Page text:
Bacterial Secondary Production in the Snake River

Publication Date


Type of Culminating Activity


Degree Title

Master of Science in Biology



Major Advisor

Robert Rychert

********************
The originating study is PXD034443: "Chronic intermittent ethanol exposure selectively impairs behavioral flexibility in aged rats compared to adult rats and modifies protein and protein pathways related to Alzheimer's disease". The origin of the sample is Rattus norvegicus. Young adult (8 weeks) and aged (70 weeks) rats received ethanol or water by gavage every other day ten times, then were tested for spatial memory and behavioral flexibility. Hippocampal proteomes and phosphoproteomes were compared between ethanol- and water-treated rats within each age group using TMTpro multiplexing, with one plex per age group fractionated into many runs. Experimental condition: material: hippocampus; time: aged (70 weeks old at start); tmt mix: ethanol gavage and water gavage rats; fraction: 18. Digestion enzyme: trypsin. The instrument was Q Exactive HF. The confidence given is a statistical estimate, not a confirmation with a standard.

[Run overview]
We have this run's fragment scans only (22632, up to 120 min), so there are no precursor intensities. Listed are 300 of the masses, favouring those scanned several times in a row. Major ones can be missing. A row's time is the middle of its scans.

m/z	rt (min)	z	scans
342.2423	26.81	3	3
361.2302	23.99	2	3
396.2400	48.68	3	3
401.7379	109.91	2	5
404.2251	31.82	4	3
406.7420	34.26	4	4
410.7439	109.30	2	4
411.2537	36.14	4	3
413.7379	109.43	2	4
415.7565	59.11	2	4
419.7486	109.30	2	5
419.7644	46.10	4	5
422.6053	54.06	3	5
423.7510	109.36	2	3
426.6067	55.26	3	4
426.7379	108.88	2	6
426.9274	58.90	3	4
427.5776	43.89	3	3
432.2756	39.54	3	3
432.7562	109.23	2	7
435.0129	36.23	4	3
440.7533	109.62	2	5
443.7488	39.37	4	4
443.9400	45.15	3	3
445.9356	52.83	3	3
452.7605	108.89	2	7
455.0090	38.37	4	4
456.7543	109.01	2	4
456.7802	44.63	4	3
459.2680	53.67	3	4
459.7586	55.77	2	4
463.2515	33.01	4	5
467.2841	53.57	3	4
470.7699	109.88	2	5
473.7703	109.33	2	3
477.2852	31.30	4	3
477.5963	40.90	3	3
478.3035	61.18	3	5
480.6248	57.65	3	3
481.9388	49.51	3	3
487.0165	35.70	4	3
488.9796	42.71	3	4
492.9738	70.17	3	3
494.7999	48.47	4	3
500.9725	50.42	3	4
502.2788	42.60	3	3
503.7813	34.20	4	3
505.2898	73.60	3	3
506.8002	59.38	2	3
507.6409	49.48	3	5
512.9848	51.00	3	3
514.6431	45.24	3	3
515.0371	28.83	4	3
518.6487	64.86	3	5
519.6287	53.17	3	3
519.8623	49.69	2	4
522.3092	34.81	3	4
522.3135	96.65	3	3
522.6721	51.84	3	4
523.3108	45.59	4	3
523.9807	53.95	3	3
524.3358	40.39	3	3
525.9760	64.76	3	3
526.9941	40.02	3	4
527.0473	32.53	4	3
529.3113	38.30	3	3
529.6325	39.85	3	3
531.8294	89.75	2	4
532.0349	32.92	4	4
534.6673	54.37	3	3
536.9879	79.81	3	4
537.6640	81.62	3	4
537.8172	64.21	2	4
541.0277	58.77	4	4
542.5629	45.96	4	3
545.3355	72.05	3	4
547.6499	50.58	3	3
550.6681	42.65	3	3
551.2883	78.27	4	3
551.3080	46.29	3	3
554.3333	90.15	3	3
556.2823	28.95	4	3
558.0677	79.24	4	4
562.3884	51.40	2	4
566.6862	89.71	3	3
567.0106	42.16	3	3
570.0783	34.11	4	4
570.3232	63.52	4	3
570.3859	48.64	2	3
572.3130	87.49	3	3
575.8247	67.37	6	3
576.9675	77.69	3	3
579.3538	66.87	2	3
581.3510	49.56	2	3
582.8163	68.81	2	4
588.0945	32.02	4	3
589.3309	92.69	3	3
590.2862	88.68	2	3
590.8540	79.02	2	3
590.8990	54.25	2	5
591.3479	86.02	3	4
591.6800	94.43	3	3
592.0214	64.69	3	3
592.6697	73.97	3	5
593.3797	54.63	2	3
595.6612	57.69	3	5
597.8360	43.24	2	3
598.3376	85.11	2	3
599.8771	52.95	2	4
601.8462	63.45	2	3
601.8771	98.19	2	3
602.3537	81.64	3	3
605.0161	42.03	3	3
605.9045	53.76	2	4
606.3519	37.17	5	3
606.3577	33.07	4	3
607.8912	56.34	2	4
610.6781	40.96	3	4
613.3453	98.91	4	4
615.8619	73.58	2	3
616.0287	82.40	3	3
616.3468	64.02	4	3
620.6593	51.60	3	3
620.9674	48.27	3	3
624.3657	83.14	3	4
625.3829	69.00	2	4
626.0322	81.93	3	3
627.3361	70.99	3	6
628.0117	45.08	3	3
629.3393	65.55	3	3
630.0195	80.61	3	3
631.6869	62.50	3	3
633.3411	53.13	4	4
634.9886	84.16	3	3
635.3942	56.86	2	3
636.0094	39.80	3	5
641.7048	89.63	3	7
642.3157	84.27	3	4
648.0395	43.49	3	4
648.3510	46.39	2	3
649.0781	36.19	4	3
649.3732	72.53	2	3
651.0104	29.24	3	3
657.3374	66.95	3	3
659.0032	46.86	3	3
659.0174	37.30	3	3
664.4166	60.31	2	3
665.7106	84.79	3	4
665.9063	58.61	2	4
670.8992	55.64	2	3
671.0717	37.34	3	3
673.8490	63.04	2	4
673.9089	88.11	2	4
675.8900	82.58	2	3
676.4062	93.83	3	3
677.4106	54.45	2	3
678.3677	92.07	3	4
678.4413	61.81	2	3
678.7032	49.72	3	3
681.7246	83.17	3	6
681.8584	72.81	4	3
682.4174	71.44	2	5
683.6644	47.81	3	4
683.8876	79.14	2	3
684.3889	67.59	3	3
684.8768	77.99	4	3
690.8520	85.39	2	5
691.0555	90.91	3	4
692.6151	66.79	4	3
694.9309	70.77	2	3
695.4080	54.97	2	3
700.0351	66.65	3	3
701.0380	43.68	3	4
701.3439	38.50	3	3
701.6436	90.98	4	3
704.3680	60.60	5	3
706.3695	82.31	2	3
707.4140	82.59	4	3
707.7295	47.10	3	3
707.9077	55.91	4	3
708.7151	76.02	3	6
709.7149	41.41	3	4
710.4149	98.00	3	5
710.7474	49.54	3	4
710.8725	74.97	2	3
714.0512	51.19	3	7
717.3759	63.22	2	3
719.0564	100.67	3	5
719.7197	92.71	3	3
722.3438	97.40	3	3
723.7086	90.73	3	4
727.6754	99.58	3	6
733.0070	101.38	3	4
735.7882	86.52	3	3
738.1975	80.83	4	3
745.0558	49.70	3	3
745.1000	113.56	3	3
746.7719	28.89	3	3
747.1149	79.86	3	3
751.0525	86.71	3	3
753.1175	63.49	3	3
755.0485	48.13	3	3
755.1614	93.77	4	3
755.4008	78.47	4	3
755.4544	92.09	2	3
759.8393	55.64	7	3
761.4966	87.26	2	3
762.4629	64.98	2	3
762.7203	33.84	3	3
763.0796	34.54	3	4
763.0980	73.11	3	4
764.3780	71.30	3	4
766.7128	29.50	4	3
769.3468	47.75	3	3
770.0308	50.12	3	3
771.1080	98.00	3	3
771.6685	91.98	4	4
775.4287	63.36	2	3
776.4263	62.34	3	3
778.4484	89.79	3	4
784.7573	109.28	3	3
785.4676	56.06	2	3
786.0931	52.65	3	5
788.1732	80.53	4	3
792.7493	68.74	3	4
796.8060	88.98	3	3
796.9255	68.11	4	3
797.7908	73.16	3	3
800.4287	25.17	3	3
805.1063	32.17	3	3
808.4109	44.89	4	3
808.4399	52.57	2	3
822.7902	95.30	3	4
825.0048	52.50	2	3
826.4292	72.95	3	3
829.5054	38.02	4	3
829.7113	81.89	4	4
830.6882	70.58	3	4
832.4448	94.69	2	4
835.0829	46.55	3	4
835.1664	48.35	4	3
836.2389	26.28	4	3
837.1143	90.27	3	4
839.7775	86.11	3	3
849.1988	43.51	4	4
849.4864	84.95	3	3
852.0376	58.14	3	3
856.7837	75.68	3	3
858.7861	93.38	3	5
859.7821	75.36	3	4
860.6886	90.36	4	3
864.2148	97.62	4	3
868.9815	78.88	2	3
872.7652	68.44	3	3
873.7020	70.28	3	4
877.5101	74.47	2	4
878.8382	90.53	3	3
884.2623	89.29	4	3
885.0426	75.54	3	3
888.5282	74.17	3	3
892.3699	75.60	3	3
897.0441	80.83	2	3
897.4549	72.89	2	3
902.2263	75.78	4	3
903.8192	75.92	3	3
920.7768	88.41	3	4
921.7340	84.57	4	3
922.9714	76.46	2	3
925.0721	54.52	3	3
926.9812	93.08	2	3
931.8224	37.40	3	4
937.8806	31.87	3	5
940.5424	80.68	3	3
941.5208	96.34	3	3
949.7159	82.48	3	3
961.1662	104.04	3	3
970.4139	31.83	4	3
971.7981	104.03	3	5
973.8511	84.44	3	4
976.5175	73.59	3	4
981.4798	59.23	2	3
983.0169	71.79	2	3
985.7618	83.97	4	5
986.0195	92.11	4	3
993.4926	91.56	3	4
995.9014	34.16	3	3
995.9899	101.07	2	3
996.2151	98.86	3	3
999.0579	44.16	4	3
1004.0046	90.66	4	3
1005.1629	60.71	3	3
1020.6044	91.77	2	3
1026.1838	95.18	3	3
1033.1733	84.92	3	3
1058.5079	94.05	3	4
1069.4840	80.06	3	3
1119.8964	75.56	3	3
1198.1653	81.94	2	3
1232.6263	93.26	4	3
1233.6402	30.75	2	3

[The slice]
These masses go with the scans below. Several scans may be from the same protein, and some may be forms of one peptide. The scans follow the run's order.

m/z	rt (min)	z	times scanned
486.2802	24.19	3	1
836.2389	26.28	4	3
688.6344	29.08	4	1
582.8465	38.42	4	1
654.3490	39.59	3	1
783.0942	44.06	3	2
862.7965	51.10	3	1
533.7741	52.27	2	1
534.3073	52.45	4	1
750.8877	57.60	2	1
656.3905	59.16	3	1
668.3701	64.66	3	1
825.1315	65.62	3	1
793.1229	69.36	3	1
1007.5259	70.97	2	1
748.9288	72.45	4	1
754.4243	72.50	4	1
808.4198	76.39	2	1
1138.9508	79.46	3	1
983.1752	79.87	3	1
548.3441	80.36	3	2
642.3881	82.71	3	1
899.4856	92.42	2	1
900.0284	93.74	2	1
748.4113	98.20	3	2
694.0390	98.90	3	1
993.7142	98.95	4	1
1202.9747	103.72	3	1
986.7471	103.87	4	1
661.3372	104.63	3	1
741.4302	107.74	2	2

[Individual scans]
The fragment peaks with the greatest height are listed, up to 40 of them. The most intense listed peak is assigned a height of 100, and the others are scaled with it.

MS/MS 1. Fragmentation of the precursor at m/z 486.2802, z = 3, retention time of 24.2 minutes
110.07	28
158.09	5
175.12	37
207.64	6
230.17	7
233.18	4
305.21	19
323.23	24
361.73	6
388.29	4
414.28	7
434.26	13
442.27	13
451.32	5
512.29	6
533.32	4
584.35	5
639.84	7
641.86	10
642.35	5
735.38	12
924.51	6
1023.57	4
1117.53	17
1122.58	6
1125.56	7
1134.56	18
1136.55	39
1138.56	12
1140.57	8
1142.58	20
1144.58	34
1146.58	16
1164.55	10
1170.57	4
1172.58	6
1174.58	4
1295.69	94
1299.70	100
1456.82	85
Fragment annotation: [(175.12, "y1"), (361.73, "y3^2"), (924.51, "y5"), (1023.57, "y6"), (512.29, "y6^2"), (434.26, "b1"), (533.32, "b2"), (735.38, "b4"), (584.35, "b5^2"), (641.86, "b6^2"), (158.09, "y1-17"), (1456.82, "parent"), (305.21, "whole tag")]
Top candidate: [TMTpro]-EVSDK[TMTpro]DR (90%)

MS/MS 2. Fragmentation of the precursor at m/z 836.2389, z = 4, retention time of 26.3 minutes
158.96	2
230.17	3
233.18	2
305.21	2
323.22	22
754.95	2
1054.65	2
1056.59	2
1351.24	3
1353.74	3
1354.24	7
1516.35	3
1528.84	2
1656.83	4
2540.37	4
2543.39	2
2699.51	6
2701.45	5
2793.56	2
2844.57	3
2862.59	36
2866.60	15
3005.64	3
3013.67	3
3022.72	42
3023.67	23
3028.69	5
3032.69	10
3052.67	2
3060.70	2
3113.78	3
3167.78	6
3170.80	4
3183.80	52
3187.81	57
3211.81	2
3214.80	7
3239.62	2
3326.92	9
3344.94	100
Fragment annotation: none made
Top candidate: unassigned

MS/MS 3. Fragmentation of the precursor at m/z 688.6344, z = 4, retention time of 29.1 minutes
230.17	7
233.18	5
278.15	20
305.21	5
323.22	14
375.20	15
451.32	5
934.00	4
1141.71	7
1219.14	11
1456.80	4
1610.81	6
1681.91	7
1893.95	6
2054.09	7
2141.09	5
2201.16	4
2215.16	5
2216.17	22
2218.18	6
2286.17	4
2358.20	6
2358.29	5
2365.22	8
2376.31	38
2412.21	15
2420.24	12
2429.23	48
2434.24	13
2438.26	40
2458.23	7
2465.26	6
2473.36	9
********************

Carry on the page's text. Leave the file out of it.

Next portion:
Aquatic ecosystems, like their terrestrial counterparts, function as a vast, interconnected web. Molecules are exchanged from one community to another in a constant cycle involving primary production, secondary production, and recycling of detritus materials. Unlike terrestrial ecosystems, however, aquatic ecosystems are quite dynamic on smaller time scales. Regular and serious change sometimes occurs on the order of hours (Azam, Smith, Steward and Hagtström 1993). Ever more dynamic are the riverine (or lotic) ecosystems (Amman, Ludwig, and Schleifer 1995), where the physical environment is in constant motion in three dimensions, and spatial distribution of organisms, communities, and energy resource must be considered on three axes instead of two. Understanding the ever-changing lotic ecosystem has been difficult. However, in recent years some progress has been made in the study of the relationships between microorganisms and the lotic environment (Grossart and Plough 2000; Kirchman 1993; Meyer 1994; Servais and Gamier 1993). The life cycles and environmental influences of organisms such as fish and insects in the lotic environment are well documented, but little study has been done on the function and influence of microbial communities in lotic environments (Servais 1995, Amann et al. 1995).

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